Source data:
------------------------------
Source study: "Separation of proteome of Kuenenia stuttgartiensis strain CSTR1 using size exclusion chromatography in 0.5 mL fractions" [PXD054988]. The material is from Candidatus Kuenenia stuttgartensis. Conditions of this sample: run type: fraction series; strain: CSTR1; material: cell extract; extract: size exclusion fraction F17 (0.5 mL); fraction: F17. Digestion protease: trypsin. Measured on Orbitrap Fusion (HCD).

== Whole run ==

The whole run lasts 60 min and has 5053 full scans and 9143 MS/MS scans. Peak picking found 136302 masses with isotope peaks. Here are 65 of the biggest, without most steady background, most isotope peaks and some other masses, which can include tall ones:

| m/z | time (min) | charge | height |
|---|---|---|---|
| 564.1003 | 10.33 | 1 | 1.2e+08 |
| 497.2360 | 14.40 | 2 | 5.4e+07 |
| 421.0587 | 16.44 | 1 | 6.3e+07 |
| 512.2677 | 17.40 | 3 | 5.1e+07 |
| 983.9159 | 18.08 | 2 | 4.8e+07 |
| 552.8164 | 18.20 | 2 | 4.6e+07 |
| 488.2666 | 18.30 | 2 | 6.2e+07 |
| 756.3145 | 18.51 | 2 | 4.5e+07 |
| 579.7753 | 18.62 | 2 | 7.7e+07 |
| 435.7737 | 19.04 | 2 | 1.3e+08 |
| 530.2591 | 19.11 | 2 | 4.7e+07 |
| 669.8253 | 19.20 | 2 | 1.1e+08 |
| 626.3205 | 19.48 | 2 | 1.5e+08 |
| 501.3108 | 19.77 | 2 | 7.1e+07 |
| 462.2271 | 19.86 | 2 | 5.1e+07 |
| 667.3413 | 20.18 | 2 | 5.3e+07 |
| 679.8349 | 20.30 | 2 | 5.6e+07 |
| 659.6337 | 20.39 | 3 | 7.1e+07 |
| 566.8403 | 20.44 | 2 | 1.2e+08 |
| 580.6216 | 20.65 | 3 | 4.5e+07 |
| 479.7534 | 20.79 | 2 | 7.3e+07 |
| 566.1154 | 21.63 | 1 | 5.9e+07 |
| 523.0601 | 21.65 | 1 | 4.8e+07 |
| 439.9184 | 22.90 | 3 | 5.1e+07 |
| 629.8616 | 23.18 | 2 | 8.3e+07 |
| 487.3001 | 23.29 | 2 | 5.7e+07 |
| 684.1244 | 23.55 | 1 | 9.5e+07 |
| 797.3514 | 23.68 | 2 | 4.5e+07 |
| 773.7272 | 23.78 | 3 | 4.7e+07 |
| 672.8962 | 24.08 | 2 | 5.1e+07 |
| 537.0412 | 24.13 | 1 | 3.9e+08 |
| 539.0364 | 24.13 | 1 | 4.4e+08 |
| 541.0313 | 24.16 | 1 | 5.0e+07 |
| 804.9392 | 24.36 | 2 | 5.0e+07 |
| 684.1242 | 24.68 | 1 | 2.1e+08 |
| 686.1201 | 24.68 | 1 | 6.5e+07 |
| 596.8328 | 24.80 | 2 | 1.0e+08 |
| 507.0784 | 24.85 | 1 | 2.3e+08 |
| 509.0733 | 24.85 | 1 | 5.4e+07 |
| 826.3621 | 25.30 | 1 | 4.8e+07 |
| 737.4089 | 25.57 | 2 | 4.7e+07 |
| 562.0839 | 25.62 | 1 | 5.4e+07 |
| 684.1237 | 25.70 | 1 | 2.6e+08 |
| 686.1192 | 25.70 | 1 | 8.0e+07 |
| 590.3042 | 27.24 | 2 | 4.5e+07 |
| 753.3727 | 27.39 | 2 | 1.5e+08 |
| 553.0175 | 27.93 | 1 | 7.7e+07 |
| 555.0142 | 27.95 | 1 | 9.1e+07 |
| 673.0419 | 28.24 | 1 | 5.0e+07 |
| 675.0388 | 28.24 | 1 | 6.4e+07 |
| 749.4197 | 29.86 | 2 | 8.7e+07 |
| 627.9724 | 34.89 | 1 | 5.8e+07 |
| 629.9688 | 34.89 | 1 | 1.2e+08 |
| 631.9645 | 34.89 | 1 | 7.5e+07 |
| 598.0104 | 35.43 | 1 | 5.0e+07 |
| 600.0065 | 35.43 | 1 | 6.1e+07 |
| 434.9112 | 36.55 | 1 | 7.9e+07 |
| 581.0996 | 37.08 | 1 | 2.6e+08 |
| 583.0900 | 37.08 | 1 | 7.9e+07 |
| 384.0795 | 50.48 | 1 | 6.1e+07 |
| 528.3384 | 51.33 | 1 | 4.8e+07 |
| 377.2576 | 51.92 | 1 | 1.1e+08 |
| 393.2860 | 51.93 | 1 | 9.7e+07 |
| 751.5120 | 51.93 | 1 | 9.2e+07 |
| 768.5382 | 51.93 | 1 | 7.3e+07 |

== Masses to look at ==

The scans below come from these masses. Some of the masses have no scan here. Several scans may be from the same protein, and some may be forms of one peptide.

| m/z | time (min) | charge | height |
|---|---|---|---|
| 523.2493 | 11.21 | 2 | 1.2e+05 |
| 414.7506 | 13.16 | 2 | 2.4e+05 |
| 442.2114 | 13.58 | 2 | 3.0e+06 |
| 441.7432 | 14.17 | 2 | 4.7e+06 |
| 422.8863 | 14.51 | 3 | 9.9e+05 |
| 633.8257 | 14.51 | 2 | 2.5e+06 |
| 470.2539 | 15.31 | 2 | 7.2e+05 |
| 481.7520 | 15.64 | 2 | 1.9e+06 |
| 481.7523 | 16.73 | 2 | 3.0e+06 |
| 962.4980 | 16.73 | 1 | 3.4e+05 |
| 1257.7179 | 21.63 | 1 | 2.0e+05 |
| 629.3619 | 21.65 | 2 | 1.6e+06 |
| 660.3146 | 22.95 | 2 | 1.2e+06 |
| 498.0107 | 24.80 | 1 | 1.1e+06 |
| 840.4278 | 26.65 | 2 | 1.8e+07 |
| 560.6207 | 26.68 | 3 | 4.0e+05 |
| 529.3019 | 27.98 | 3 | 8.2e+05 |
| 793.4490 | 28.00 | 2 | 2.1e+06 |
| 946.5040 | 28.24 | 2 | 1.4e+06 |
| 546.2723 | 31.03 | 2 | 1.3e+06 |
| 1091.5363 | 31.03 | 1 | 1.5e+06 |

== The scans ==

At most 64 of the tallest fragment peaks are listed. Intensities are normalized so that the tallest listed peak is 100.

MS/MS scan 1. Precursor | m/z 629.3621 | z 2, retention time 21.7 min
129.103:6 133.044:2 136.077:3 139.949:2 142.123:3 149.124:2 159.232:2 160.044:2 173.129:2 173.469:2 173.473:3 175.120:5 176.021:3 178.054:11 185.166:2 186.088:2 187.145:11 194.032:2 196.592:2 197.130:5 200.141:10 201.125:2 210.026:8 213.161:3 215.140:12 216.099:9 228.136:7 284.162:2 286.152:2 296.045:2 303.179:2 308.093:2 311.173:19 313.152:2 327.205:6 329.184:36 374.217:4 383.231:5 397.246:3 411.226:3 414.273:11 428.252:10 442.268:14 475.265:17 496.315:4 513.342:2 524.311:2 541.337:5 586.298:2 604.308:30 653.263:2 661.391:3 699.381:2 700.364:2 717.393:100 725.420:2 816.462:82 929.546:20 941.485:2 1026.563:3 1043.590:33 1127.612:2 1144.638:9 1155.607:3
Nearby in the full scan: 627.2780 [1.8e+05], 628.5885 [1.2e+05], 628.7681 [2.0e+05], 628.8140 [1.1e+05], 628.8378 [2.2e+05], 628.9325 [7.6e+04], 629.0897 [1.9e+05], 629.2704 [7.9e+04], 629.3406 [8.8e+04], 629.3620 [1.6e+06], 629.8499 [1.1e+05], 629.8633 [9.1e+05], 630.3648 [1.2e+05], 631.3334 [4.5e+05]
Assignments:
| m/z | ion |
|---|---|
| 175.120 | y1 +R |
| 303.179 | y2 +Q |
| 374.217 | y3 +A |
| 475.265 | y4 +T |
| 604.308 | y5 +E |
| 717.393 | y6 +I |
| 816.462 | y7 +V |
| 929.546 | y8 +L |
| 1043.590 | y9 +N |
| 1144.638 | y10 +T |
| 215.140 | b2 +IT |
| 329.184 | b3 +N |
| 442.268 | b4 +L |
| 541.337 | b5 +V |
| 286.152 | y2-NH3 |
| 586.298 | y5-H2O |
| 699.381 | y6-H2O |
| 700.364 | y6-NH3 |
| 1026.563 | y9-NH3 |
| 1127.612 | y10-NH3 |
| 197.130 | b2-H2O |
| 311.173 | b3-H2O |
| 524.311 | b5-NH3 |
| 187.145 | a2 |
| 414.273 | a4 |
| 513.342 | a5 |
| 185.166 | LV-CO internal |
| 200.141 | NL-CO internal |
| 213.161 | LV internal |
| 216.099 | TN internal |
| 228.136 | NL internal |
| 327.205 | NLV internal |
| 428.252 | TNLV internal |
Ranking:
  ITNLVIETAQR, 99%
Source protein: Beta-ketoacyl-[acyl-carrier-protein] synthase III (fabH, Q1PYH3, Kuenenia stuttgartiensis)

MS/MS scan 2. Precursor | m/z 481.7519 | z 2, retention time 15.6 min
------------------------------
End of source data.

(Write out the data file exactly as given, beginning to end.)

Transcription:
Source study: "Separation of proteome of Kuenenia stuttgartiensis strain CSTR1 using size exclusion chromatography in 0.5 mL fractions" [PXD054988]. The material is from Candidatus Kuenenia stuttgartensis. Conditions of this sample: run type: fraction series; strain: CSTR1; material: cell extract; extract: size exclusion fraction F17 (0.5 mL); fraction: F17. Digestion protease: trypsin. Measured on Orbitrap Fusion (HCD).

== Whole run ==

The whole run lasts 60 min and has 5053 full scans and 9143 MS/MS scans. Peak picking found 136302 masses with isotope peaks. Here are 65 of the biggest, without most steady background, most isotope peaks and some other masses, which can include tall ones:

| m/z | time (min) | charge | height |
|---|---|---|---|
| 564.1003 | 10.33 | 1 | 1.2e+08 |
| 497.2360 | 14.40 | 2 | 5.4e+07 |
| 421.0587 | 16.44 | 1 | 6.3e+07 |
| 512.2677 | 17.40 | 3 | 5.1e+07 |
| 983.9159 | 18.08 | 2 | 4.8e+07 |
| 552.8164 | 18.20 | 2 | 4.6e+07 |
| 488.2666 | 18.30 | 2 | 6.2e+07 |
| 756.3145 | 18.51 | 2 | 4.5e+07 |
| 579.7753 | 18.62 | 2 | 7.7e+07 |
| 435.7737 | 19.04 | 2 | 1.3e+08 |
| 530.2591 | 19.11 | 2 | 4.7e+07 |
| 669.8253 | 19.20 | 2 | 1.1e+08 |
| 626.3205 | 19.48 | 2 | 1.5e+08 |
| 501.3108 | 19.77 | 2 | 7.1e+07 |
| 462.2271 | 19.86 | 2 | 5.1e+07 |
| 667.3413 | 20.18 | 2 | 5.3e+07 |
| 679.8349 | 20.30 | 2 | 5.6e+07 |
| 659.6337 | 20.39 | 3 | 7.1e+07 |
| 566.8403 | 20.44 | 2 | 1.2e+08 |
| 580.6216 | 20.65 | 3 | 4.5e+07 |
| 479.7534 | 20.79 | 2 | 7.3e+07 |
| 566.1154 | 21.63 | 1 | 5.9e+07 |
| 523.0601 | 21.65 | 1 | 4.8e+07 |
| 439.9184 | 22.90 | 3 | 5.1e+07 |
| 629.8616 | 23.18 | 2 | 8.3e+07 |
| 487.3001 | 23.29 | 2 | 5.7e+07 |
| 684.1244 | 23.55 | 1 | 9.5e+07 |
| 797.3514 | 23.68 | 2 | 4.5e+07 |
| 773.7272 | 23.78 | 3 | 4.7e+07 |
| 672.8962 | 24.08 | 2 | 5.1e+07 |
| 537.0412 | 24.13 | 1 | 3.9e+08 |
| 539.0364 | 24.13 | 1 | 4.4e+08 |
| 541.0313 | 24.16 | 1 | 5.0e+07 |
| 804.9392 | 24.36 | 2 | 5.0e+07 |
| 684.1242 | 24.68 | 1 | 2.1e+08 |
| 686.1201 | 24.68 | 1 | 6.5e+07 |
| 596.8328 | 24.80 | 2 | 1.0e+08 |
| 507.0784 | 24.85 | 1 | 2.3e+08 |
| 509.0733 | 24.85 | 1 | 5.4e+07 |
| 826.3621 | 25.30 | 1 | 4.8e+07 |
| 737.4089 | 25.57 | 2 | 4.7e+07 |
| 562.0839 | 25.62 | 1 | 5.4e+07 |
| 684.1237 | 25.70 | 1 | 2.6e+08 |
| 686.1192 | 25.70 | 1 | 8.0e+07 |
| 590.3042 | 27.24 | 2 | 4.5e+07 |
| 753.3727 | 27.39 | 2 | 1.5e+08 |
| 553.0175 | 27.93 | 1 | 7.7e+07 |
| 555.0142 | 27.95 | 1 | 9.1e+07 |
| 673.0419 | 28.24 | 1 | 5.0e+07 |
| 675.0388 | 28.24 | 1 | 6.4e+07 |
| 749.4197 | 29.86 | 2 | 8.7e+07 |
| 627.9724 | 34.89 | 1 | 5.8e+07 |
| 629.9688 | 34.89 | 1 | 1.2e+08 |
| 631.9645 | 34.89 | 1 | 7.5e+07 |
| 598.0104 | 35.43 | 1 | 5.0e+07 |
| 600.0065 | 35.43 | 1 | 6.1e+07 |
| 434.9112 | 36.55 | 1 | 7.9e+07 |
| 581.0996 | 37.08 | 1 | 2.6e+08 |
| 583.0900 | 37.08 | 1 | 7.9e+07 |
| 384.0795 | 50.48 | 1 | 6.1e+07 |
| 528.3384 | 51.33 | 1 | 4.8e+07 |
| 377.2576 | 51.92 | 1 | 1.1e+08 |
| 393.2860 | 51.93 | 1 | 9.7e+07 |
| 751.5120 | 51.93 | 1 | 9.2e+07 |
| 768.5382 | 51.93 | 1 | 7.3e+07 |

== Masses to look at ==

The scans below come from these masses. Some of the masses have no scan here. Several scans may be from the same protein, and some may be forms of one peptide.

| m/z | time (min) | charge | height |
|---|---|---|---|
| 523.2493 | 11.21 | 2 | 1.2e+05 |
| 414.7506 | 13.16 | 2 | 2.4e+05 |
| 442.2114 | 13.58 | 2 | 3.0e+06 |
| 441.7432 | 14.17 | 2 | 4.7e+06 |
| 422.8863 | 14.51 | 3 | 9.9e+05 |
| 633.8257 | 14.51 | 2 | 2.5e+06 |
| 470.2539 | 15.31 | 2 | 7.2e+05 |
| 481.7520 | 15.64 | 2 | 1.9e+06 |
| 481.7523 | 16.73 | 2 | 3.0e+06 |
| 962.4980 | 16.73 | 1 | 3.4e+05 |
| 1257.7179 | 21.63 | 1 | 2.0e+05 |
| 629.3619 | 21.65 | 2 | 1.6e+06 |
| 660.3146 | 22.95 | 2 | 1.2e+06 |
| 498.0107 | 24.80 | 1 | 1.1e+06 |
| 840.4278 | 26.65 | 2 | 1.8e+07 |
| 560.6207 | 26.68 | 3 | 4.0e+05 |
| 529.3019 | 27.98 | 3 | 8.2e+05 |
| 793.4490 | 28.00 | 2 | 2.1e+06 |
| 946.5040 | 28.24 | 2 | 1.4e+06 |
| 546.2723 | 31.03 | 2 | 1.3e+06 |
| 1091.5363 | 31.03 | 1 | 1.5e+06 |

== The scans ==

At most 64 of the tallest fragment peaks are listed. Intensities are normalized so that the tallest listed peak is 100.

MS/MS scan 1. Precursor | m/z 629.3621 | z 2, retention time 21.7 min
129.103:6 133.044:2 136.077:3 139.949:2 142.123:3 149.124:2 159.232:2 160.044:2 173.129:2 173.469:2 173.473:3 175.120:5 176.021:3 178.054:11 185.166:2 186.088:2 187.145:11 194.032:2 196.592:2 197.130:5 200.141:10 201.125:2 210.026:8 213.161:3 215.140:12 216.099:9 228.136:7 284.162:2 286.152:2 296.045:2 303.179:2 308.093:2 311.173:19 313.152:2 327.205:6 329.184:36 374.217:4 383.231:5 397.246:3 411.226:3 414.273:11 428.252:10 442.268:14 475.265:17 496.315:4 513.342:2 524.311:2 541.337:5 586.298:2 604.308:30 653.263:2 661.391:3 699.381:2 700.364:2 717.393:100 725.420:2 816.462:82 929.546:20 941.485:2 1026.563:3 1043.590:33 1127.612:2 1144.638:9 1155.607:3
Nearby in the full scan: 627.2780 [1.8e+05], 628.5885 [1.2e+05], 628.7681 [2.0e+05], 628.8140 [1.1e+05], 628.8378 [2.2e+05], 628.9325 [7.6e+04], 629.0897 [1.9e+05], 629.2704 [7.9e+04], 629.3406 [8.8e+04], 629.3620 [1.6e+06], 629.8499 [1.1e+05], 629.8633 [9.1e+05], 630.3648 [1.2e+05], 631.3334 [4.5e+05]
Assignments:
| m/z | ion |
|---|---|
| 175.120 | y1 +R |
| 303.179 | y2 +Q |
| 374.217 | y3 +A |
| 475.265 | y4 +T |
| 604.308 | y5 +E |
| 717.393 | y6 +I |
| 816.462 | y7 +V |
| 929.546 | y8 +L |
| 1043.590 | y9 +N |
| 1144.638 | y10 +T |
| 215.140 | b2 +IT |
| 329.184 | b3 +N |
| 442.268 | b4 +L |
| 541.337 | b5 +V |
| 286.152 | y2-NH3 |
| 586.298 | y5-H2O |
| 699.381 | y6-H2O |
| 700.364 | y6-NH3 |
| 1026.563 | y9-NH3 |
| 1127.612 | y10-NH3 |
| 197.130 | b2-H2O |
| 311.173 | b3-H2O |
| 524.311 | b5-NH3 |
| 187.145 | a2 |
| 414.273 | a4 |
| 513.342 | a5 |
| 185.166 | LV-CO internal |
| 200.141 | NL-CO internal |
| 213.161 | LV internal |
| 216.099 | TN internal |
| 228.136 | NL internal |
| 327.205 | NLV internal |
| 428.252 | TNLV internal |
Ranking:
  ITNLVIETAQR, 99%
Source protein: Beta-ketoacyl-[acyl-carrier-protein] synthase III (fabH, Q1PYH3, Kuenenia stuttgartiensis)

MS/MS scan 2. Precursor | m/z 481.7519 | z 2, retention time 15.6 min